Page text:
When I started my blog just over a year ago I had no idea what I really starting. For me it was a place for me to write everything that was whirling around in mind, a place for me to capture all the moments that I never wanted to forget and a place for me to have something for me.
I quickly found myself in the world of blogging and I would say that 90% of the time its a wonderful place to be. There have been times where I’ve wanted to run away from it and it has felt like I was back in the playground, standing on the edge waiting to see if anyone will ask me to play.
But, its now a place that I can’t imagine not being part of.
One thing that I never really think about is who is reading my blog outside of friends and family. In fact I am so aware that friends and family read my blog, that I had lots of draft posts that I’ve never posted. I’m really lucky that other bloggers come to my blog to read it and that is another great thing about the blogging world, it can be a supportive place. But other than that I don’t really think about people I don’t know and will never know reading it. I know they must because of my page views, I know there aren’t that many bloggers out there!
Then it all changed, I published a post that was very personal to me, a post that took me a lot of courage to press that publish button and a post that I knew would change my life. Sounds a bit dramatic, but stay with me.
The post was this one…Living with Post Natal Depression Behind Closed Doors
It was a post that I needed to write to get it out in the open, to no longer be the elephant in the room, well for me anyway. I’ve worked really hard on my recovery, but without my friends and family knowing about it, I felt it was holding me back to take the next steps.
Did it change my life? Yes, but in ways that I hadn’t considered.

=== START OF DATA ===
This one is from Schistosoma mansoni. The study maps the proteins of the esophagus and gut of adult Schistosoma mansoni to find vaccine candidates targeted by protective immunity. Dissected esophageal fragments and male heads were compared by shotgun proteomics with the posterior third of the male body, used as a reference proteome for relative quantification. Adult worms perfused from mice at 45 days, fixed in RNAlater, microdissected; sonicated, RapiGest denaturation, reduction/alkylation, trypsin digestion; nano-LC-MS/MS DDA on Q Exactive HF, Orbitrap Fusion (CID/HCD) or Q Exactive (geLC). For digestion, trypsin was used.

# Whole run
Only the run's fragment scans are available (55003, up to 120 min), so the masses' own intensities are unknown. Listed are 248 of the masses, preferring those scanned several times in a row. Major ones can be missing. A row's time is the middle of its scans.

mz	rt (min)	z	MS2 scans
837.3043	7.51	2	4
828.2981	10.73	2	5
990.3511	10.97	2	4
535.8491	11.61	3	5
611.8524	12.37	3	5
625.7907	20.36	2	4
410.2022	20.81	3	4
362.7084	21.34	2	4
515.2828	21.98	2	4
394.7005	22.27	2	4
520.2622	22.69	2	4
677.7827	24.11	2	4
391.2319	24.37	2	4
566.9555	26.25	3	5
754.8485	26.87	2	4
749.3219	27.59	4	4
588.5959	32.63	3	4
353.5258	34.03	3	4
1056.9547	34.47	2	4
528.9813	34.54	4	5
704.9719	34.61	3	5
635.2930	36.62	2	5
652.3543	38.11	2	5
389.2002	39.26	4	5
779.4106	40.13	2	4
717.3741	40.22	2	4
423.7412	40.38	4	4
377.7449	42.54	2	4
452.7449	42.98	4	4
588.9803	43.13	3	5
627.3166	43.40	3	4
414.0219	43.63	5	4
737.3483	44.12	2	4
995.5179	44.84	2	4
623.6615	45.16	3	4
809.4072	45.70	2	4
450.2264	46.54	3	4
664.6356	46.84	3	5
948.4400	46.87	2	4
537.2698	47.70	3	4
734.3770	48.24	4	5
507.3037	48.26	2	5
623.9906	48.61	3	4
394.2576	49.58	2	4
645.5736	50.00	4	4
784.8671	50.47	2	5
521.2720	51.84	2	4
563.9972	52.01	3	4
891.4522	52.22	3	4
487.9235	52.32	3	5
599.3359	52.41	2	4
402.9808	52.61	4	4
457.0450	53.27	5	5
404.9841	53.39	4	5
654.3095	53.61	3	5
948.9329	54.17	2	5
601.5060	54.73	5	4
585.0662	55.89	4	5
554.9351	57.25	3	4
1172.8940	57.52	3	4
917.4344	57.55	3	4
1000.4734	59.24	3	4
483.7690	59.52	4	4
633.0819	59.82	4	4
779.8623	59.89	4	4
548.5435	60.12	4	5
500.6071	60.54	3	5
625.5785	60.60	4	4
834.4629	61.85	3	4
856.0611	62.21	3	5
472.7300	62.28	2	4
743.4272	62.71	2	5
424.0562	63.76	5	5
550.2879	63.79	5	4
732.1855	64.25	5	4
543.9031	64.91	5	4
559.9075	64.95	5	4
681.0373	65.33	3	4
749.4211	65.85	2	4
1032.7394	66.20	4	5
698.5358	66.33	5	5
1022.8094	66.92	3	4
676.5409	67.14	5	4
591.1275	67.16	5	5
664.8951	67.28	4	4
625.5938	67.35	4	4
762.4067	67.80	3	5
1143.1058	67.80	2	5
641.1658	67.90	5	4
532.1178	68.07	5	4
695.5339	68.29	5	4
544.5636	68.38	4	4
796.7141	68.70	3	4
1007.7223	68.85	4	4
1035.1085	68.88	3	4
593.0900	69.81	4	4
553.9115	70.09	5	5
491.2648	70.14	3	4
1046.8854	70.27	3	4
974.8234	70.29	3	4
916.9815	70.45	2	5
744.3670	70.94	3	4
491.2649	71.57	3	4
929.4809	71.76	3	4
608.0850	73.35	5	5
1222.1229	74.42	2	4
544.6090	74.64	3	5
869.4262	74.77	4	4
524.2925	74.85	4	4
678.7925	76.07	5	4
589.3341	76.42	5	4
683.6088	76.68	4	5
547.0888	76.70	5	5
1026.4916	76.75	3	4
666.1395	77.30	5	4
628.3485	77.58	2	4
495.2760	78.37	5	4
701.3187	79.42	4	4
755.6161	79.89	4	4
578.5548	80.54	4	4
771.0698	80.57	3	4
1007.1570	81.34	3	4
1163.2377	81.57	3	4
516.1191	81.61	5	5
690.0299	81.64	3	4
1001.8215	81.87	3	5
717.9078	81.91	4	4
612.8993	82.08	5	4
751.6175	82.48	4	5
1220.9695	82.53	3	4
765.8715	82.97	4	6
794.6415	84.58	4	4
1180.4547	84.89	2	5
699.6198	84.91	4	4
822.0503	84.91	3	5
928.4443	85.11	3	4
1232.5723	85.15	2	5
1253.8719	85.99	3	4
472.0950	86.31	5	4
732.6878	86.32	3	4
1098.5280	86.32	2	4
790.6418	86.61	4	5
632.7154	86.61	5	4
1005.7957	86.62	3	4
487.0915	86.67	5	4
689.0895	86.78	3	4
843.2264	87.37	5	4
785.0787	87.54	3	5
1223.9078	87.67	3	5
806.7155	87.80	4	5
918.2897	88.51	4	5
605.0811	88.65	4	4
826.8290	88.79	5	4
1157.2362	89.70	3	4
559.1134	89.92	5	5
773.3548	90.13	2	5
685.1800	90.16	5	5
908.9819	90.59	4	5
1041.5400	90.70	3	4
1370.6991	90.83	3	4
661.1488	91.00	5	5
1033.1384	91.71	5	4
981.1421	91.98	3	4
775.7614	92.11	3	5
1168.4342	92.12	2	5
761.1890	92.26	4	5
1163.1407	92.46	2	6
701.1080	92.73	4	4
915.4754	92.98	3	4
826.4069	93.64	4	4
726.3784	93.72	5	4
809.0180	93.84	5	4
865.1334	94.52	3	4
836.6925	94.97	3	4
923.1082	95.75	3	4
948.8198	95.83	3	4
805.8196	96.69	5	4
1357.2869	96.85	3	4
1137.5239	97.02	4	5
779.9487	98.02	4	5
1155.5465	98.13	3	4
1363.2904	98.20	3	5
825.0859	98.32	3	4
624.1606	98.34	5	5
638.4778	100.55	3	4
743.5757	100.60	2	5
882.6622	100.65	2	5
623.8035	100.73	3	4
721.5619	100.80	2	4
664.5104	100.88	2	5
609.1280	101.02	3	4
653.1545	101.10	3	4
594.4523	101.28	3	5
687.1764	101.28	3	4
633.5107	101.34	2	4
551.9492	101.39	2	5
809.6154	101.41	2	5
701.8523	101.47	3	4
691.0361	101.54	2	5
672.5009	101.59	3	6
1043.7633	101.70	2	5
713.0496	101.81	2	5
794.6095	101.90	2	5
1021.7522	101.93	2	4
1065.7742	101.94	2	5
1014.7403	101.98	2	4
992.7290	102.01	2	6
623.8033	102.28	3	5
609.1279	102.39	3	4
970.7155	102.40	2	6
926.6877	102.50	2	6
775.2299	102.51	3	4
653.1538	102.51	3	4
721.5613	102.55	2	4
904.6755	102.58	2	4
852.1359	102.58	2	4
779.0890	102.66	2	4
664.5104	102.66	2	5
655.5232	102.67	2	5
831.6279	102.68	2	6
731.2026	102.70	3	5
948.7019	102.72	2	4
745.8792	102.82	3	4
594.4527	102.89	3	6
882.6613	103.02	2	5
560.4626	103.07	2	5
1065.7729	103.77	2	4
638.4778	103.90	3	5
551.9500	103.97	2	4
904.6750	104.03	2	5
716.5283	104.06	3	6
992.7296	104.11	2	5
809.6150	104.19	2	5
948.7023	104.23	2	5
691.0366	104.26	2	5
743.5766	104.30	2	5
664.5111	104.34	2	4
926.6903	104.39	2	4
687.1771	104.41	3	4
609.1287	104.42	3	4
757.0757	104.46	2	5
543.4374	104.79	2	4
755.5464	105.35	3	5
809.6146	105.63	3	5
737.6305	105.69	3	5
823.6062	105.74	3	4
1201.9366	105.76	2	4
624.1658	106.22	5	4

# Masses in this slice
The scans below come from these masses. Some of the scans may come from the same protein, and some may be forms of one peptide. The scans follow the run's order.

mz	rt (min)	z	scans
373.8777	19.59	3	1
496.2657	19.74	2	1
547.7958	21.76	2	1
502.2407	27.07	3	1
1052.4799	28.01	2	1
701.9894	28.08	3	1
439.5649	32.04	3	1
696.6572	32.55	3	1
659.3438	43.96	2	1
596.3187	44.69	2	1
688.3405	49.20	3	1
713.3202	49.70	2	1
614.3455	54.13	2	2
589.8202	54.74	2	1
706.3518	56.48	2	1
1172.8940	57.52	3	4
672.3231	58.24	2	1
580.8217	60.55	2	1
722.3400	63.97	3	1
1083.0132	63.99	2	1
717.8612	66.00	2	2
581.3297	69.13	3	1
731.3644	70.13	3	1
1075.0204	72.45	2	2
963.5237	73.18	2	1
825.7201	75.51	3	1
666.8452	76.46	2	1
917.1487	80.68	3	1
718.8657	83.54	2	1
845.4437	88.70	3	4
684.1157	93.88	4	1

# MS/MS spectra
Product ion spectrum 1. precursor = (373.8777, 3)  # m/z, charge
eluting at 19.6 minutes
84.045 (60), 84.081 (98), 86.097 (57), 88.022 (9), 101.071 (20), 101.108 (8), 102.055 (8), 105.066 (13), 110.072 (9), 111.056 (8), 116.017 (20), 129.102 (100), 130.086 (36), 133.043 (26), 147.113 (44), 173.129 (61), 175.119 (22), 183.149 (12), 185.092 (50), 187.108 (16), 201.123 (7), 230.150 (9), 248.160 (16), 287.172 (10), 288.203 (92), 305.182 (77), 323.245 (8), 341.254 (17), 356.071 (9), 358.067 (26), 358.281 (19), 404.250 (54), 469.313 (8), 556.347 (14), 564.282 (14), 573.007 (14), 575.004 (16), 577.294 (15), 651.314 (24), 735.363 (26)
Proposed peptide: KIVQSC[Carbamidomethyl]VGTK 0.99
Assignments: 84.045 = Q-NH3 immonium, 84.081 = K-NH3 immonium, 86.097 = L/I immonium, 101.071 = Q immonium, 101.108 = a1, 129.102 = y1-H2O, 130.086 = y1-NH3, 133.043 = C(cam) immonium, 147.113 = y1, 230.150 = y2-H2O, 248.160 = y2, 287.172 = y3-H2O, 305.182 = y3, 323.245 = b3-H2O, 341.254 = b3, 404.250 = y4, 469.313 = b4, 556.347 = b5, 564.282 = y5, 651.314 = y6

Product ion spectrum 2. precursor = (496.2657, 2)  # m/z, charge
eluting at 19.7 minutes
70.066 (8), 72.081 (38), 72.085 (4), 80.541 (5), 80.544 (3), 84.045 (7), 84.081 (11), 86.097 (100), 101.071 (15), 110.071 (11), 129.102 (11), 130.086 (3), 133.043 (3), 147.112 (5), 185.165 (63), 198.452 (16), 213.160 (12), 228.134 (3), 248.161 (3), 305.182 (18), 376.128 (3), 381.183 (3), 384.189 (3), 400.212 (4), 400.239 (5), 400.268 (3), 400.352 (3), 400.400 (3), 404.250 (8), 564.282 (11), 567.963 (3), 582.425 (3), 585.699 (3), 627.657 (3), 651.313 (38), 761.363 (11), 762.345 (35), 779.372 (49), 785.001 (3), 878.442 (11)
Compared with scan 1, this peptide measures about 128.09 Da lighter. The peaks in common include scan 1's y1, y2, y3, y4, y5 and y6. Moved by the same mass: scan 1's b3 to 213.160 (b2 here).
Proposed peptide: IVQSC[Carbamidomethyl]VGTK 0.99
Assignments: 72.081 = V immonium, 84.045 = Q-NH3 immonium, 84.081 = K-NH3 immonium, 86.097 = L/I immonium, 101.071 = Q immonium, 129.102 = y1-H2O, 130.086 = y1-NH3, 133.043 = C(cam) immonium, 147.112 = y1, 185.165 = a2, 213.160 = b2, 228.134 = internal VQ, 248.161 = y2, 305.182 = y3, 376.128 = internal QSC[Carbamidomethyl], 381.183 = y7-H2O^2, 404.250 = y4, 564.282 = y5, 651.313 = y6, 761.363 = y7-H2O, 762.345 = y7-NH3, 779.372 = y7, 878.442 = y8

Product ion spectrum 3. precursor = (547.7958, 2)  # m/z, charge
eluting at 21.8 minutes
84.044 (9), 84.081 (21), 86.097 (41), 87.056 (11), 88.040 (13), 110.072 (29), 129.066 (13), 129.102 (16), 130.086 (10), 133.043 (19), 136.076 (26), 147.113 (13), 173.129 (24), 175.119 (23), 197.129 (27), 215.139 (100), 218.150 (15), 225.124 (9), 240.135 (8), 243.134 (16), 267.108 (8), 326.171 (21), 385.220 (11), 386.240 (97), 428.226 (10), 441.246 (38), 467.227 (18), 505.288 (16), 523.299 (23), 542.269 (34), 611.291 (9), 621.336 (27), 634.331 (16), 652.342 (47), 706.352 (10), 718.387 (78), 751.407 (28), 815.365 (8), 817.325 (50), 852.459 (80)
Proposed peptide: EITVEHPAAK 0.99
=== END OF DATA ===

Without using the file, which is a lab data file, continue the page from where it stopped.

My lovely blogging friend Gemma was probably one of the first people that read it on that Tuesday morning and before I had even had my first coffee of the day, I was tagged in a post on Facebook by her. She had kindly shared my post on her blog, but along with it she had posted a poem that she had been sent by one of her readers about post natal depression. Gemma felt this was the right time to share this poem and it definitely was.
The girl that wrote the poem contacted me and said how moved she was by my post and how brave I was to open up about it. She too was suffering behind closed doors and could relate to my post. I was really touched that my post had meant something to her.
In fact I was contacted by several people over the course of the week, as my post made its way into people’s life through the power of social media. I was overwhelmed that something that I wrote, the words that just poured out of me and onto the screen. Touched people enough that they wanted to contact me.
Then I received a message that brought me to tears. The girl that had wrote the poem and who I had been chatting with, contacted me again to say that because I had been brave to share my battle with post natal depression of so long of keeping it to myself. She had been inspired to do the same and had told her friends and family. She even shared her poem on her own Facebook profile for everyone to see.
I immediately contacted Gemma, because if she hadn’t been so kind to share my post, this girl probably wouldn’t have seen my post, which then led her to take a big step forward in her recovery. She too was in tears over it…
I mean how can something that I wrote inspire someone like that. I know that for a lot of bloggers out there, the posts they write are seen my tens of thousands of people and touch them every day. But, this was the first time for me.
To people that don’t write a blog, it can be hard to get your head around why bloggers do it. Even bloggers question it occasionally. I do it, like must bloggers for the love of writing and for those memories we’ve written about it, to look back on in years to come.
But, now I feel inspired to write more about my post natal depression, to share what my life has been like and what it is like right now living with it. Because if I can help just one person feel better about themselves, or to take a step on their recovery then its worth all the anxiety I feel when I press that publish button.
Blogging is amazing is so many ways, but the power that it has, is something quite special…